Weber said: “There’s not a company on the planet that is better at getting alternate (meaning solar and wind) generation deployed. But because they own FPL, some of my investors say it is one of the largest carbon emitters on the planet.”
He added that “as a consequence of their skill in operating, they re generating amazing returns for investors.” NextEra’s share shave returned 446% over the past 10 years. One practice that has helped to elevate the company’s return on equity, and presumably its stock price, has been “dropping assets down” into NextEra Energy Partners LP
which NEE manages, Weber said. He added that the assets put into the partnership tend to be “great at cash-flow generation, but not on achieving growth.”
When asked for more examples of stocks in the fund that may provide excellent long-term returns, Weber mentioned Monolithic Power Systems Inc.
as a way to take advantage of the broad decline in semiconductor stocks this year. (The iShares Semiconductor ETF
has declined 21% this year, while industry stalwarts Nvidia Corp.
and Advanced Micro Devices Inc.
are down 59% and 60%, respectively.)
He said Monolithic Power has been consistently making investments that improve its return on invested capital (ROIC). A company’s ROIC is its profit divided by the sum of the carrying value of stock it has issued over the years and its current debt. It doesn’t reflect the stock price and is considered a good measure of a management team’s success at making investment decisions and managing projects. Monolithic Power’s ROICC for 2021 was 21.8%, according to FactSet, rising from 13.2% five years earlier.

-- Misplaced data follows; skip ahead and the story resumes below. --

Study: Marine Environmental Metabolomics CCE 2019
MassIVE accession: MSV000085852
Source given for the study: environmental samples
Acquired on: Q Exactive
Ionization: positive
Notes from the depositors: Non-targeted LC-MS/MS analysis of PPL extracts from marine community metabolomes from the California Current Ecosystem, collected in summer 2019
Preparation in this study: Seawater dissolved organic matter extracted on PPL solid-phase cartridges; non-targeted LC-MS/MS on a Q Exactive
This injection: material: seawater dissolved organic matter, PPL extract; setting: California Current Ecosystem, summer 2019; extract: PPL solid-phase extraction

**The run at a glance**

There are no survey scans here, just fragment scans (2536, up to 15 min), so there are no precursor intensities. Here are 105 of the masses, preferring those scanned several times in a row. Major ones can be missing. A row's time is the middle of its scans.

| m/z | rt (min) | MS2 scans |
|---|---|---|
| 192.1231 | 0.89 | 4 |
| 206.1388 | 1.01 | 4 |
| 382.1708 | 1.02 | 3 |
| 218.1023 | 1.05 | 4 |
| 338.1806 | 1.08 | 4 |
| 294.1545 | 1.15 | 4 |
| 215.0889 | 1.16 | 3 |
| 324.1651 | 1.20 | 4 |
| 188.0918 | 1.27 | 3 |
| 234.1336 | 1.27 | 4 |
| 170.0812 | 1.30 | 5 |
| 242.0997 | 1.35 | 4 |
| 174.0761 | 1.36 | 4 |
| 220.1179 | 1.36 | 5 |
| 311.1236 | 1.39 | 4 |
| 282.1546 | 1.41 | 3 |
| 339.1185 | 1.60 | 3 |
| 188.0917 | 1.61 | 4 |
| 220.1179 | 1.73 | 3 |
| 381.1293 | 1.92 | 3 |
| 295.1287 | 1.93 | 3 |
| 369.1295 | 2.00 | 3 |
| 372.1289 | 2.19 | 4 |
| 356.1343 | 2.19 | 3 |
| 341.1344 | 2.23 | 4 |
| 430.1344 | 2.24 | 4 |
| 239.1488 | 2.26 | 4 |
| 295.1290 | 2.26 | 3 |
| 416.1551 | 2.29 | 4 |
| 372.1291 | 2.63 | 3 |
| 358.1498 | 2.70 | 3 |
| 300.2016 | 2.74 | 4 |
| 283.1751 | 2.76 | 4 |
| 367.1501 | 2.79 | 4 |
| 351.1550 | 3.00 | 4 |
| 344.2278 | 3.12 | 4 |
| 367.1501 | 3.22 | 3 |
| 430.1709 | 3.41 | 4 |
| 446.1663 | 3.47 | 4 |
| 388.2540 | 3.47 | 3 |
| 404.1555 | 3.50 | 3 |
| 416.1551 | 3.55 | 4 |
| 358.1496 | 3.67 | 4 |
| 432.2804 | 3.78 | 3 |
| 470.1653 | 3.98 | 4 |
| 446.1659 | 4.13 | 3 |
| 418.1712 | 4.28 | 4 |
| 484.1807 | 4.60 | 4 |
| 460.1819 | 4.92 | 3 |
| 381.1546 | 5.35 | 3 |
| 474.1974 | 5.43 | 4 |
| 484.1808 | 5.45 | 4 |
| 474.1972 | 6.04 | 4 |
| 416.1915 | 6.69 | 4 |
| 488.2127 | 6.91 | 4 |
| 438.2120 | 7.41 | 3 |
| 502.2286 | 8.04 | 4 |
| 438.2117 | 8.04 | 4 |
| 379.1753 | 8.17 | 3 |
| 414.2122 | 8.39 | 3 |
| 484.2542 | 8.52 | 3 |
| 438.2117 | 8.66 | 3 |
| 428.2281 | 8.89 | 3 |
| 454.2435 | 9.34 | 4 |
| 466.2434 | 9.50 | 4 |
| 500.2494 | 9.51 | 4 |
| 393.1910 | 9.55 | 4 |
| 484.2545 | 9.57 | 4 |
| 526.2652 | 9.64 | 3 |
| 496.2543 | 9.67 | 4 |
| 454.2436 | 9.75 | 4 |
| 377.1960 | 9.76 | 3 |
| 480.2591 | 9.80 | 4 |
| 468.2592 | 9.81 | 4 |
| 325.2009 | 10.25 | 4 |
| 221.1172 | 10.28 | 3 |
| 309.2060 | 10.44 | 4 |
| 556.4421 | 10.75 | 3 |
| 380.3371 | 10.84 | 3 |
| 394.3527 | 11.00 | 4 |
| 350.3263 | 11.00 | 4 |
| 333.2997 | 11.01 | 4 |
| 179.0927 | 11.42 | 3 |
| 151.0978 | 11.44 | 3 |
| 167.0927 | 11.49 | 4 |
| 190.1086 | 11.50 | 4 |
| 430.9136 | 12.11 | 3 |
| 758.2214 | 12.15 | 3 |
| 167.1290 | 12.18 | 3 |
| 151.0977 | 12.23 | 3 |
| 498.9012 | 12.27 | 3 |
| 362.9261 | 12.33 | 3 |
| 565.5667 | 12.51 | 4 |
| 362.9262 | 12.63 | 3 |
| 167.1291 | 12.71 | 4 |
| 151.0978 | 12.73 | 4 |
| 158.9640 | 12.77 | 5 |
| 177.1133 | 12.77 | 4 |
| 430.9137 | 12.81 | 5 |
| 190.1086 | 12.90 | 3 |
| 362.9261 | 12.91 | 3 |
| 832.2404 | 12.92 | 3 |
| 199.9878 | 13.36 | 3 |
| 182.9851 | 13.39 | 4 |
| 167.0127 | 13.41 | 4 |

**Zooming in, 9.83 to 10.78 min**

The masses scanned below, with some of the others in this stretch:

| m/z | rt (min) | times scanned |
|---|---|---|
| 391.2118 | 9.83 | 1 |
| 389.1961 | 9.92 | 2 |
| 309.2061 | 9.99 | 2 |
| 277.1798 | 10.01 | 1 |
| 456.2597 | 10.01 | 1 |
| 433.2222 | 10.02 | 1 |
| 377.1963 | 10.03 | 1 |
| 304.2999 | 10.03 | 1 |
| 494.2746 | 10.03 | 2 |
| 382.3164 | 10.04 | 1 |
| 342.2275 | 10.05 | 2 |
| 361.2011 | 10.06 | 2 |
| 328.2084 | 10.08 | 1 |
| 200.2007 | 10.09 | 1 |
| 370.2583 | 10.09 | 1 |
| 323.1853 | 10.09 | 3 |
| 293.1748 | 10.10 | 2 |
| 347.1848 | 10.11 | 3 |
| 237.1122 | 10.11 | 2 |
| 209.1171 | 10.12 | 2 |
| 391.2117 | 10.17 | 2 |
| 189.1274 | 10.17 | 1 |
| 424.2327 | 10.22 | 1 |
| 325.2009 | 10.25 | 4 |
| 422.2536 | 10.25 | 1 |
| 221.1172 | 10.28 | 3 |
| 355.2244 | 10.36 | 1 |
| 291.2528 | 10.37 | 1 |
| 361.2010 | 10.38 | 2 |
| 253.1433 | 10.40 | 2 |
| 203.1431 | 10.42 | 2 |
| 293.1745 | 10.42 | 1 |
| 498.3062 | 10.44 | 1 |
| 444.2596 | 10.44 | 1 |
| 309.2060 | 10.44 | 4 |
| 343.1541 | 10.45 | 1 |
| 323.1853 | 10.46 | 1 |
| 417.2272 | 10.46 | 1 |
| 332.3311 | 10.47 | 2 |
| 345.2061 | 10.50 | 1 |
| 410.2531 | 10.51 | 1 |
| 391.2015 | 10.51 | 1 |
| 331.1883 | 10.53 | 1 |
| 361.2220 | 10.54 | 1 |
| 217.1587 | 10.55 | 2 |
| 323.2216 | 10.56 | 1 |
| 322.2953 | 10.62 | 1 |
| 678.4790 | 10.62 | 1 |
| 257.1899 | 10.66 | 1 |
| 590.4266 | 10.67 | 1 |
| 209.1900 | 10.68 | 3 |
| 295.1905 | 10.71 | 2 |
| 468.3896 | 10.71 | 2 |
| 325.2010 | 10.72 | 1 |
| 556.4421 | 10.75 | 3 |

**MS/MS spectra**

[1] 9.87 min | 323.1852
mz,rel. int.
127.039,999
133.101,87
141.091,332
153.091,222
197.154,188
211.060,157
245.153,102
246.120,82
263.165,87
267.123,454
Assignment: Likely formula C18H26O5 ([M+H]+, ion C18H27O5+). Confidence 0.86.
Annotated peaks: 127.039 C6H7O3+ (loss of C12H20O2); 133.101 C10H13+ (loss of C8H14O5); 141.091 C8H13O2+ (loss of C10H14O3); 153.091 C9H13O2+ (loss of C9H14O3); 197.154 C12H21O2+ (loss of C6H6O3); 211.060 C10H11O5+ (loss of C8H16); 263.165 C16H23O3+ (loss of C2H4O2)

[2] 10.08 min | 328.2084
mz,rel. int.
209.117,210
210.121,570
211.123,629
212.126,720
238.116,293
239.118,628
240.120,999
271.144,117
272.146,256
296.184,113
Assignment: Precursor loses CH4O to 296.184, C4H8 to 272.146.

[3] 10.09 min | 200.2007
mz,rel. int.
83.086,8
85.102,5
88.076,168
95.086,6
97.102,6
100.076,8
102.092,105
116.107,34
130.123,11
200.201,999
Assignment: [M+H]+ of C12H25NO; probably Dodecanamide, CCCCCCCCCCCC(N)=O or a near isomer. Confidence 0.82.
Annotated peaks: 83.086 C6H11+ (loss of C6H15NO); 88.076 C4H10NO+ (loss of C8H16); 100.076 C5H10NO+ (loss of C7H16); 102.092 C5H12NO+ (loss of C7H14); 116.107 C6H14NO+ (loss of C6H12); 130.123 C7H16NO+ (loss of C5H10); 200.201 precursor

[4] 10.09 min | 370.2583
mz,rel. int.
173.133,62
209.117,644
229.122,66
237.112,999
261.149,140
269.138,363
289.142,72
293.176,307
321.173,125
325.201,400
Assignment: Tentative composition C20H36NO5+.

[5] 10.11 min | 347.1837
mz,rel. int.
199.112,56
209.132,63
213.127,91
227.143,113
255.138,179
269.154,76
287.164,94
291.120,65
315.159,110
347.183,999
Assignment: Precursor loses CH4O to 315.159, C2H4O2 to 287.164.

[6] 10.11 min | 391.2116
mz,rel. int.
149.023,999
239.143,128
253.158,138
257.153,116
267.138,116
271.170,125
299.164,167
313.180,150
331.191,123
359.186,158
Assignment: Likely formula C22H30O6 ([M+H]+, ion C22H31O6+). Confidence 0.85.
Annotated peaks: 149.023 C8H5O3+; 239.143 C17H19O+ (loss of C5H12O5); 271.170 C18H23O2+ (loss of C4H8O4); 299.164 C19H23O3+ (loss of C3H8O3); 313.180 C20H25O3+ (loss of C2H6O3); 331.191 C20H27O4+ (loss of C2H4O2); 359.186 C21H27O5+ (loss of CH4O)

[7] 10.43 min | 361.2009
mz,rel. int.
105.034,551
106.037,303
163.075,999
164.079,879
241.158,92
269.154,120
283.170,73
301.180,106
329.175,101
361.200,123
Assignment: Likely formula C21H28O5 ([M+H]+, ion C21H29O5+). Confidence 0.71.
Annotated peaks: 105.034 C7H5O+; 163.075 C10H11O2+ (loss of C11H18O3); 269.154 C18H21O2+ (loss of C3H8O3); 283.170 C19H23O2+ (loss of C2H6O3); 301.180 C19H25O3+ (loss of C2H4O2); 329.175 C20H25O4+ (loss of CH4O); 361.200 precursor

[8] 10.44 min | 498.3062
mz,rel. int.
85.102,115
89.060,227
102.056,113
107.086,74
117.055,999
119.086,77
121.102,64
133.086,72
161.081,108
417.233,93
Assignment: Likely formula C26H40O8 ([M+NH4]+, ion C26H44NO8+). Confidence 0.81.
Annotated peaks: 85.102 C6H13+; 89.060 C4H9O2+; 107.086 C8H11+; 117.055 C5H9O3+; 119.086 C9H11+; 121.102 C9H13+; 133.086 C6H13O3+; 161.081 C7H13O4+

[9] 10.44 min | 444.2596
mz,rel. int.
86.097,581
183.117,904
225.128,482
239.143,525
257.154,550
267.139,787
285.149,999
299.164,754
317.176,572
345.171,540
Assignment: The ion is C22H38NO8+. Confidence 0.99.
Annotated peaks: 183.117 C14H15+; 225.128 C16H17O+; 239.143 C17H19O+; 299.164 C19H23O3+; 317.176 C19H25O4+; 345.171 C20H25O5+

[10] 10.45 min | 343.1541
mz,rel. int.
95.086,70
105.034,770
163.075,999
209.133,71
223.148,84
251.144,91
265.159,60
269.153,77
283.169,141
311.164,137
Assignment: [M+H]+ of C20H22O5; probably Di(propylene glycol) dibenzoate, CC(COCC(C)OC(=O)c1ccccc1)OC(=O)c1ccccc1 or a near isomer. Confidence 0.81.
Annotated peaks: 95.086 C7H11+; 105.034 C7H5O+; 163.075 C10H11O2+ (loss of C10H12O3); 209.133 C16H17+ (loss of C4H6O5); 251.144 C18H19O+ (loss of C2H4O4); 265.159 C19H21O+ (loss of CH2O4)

“We want to see a business generating a return on capital in excess of its cost of capital. In addition, they need to invest their capital at incrementally improving returns,” Weber said.
Another example Weber gave of a stock held by the fund is Dollar General Corp.
which he called a much better operator than rival Dollar Tree Inc.
which owns Family Dollar. He cited DG’s roll-out of frozen-food and fresh food offerings, as well as its growth runway: “They still have 8,000 or 9,000 stores to build-out” in the U.S., he said.
In order to provide a full current list of stocks held under Weber’s strategy, here are the 27 stocks held by the the Natixis Vaughan Select ETF as of Sept. 30. The largest 10 positions made up 49% of the portfolio:
% of portfolio
NextEra Energy Inc.
Dollar General Corp.
Wheaton Precious Metals Corp.
Intercontinental Exchange Inc.
McCormick & Co.
Aon PLC Class A
Jack Henry & Associates Inc.
Motorola Solutions Inc.
Vertex Pharmaceuticals Inc.
Union Pacific Corp.
Alphabet Inc. Class A
Johnson & Johnson
Cogent Communications Holdings Inc.
Kosmos Energy Ltd.
Berkshire Hathaway Inc. Class B
Monolithic Power Systems Inc.
Luminar Technologies Inc. Class A
Source: Natixis Funds
You can click on the tickers for more about each company. Click here for a detailed guide to the wealth of information available free on the MarketWatch.com quote page.
The Natixis Vaughan Select Fund was established on June 29, 2012. Here’s a 10-year chart showing the total return of the fund’s Class A shares against that of the S&P 500, with dividends reinvested. Sales charges are excluded from the chart and the performance numbers. In the current environment for mutual-fund distribution, sales charges are often waived for purchases of new shares through investment advisers.
Here’s a comparison of returns for 2022 and average annual returns for various periods of the fund’s Class A shares to that of the S&P 500 and its Morningstar fund category through Oct. 18:
Total return – 2022 through Oct. 18
Average return – 3 Years
Average return – 5 Years
Average return – 10 years
Vaughan Nelson Select Find – Class A
Morningstar Large Blend category
Sources: Morningstar, FactSet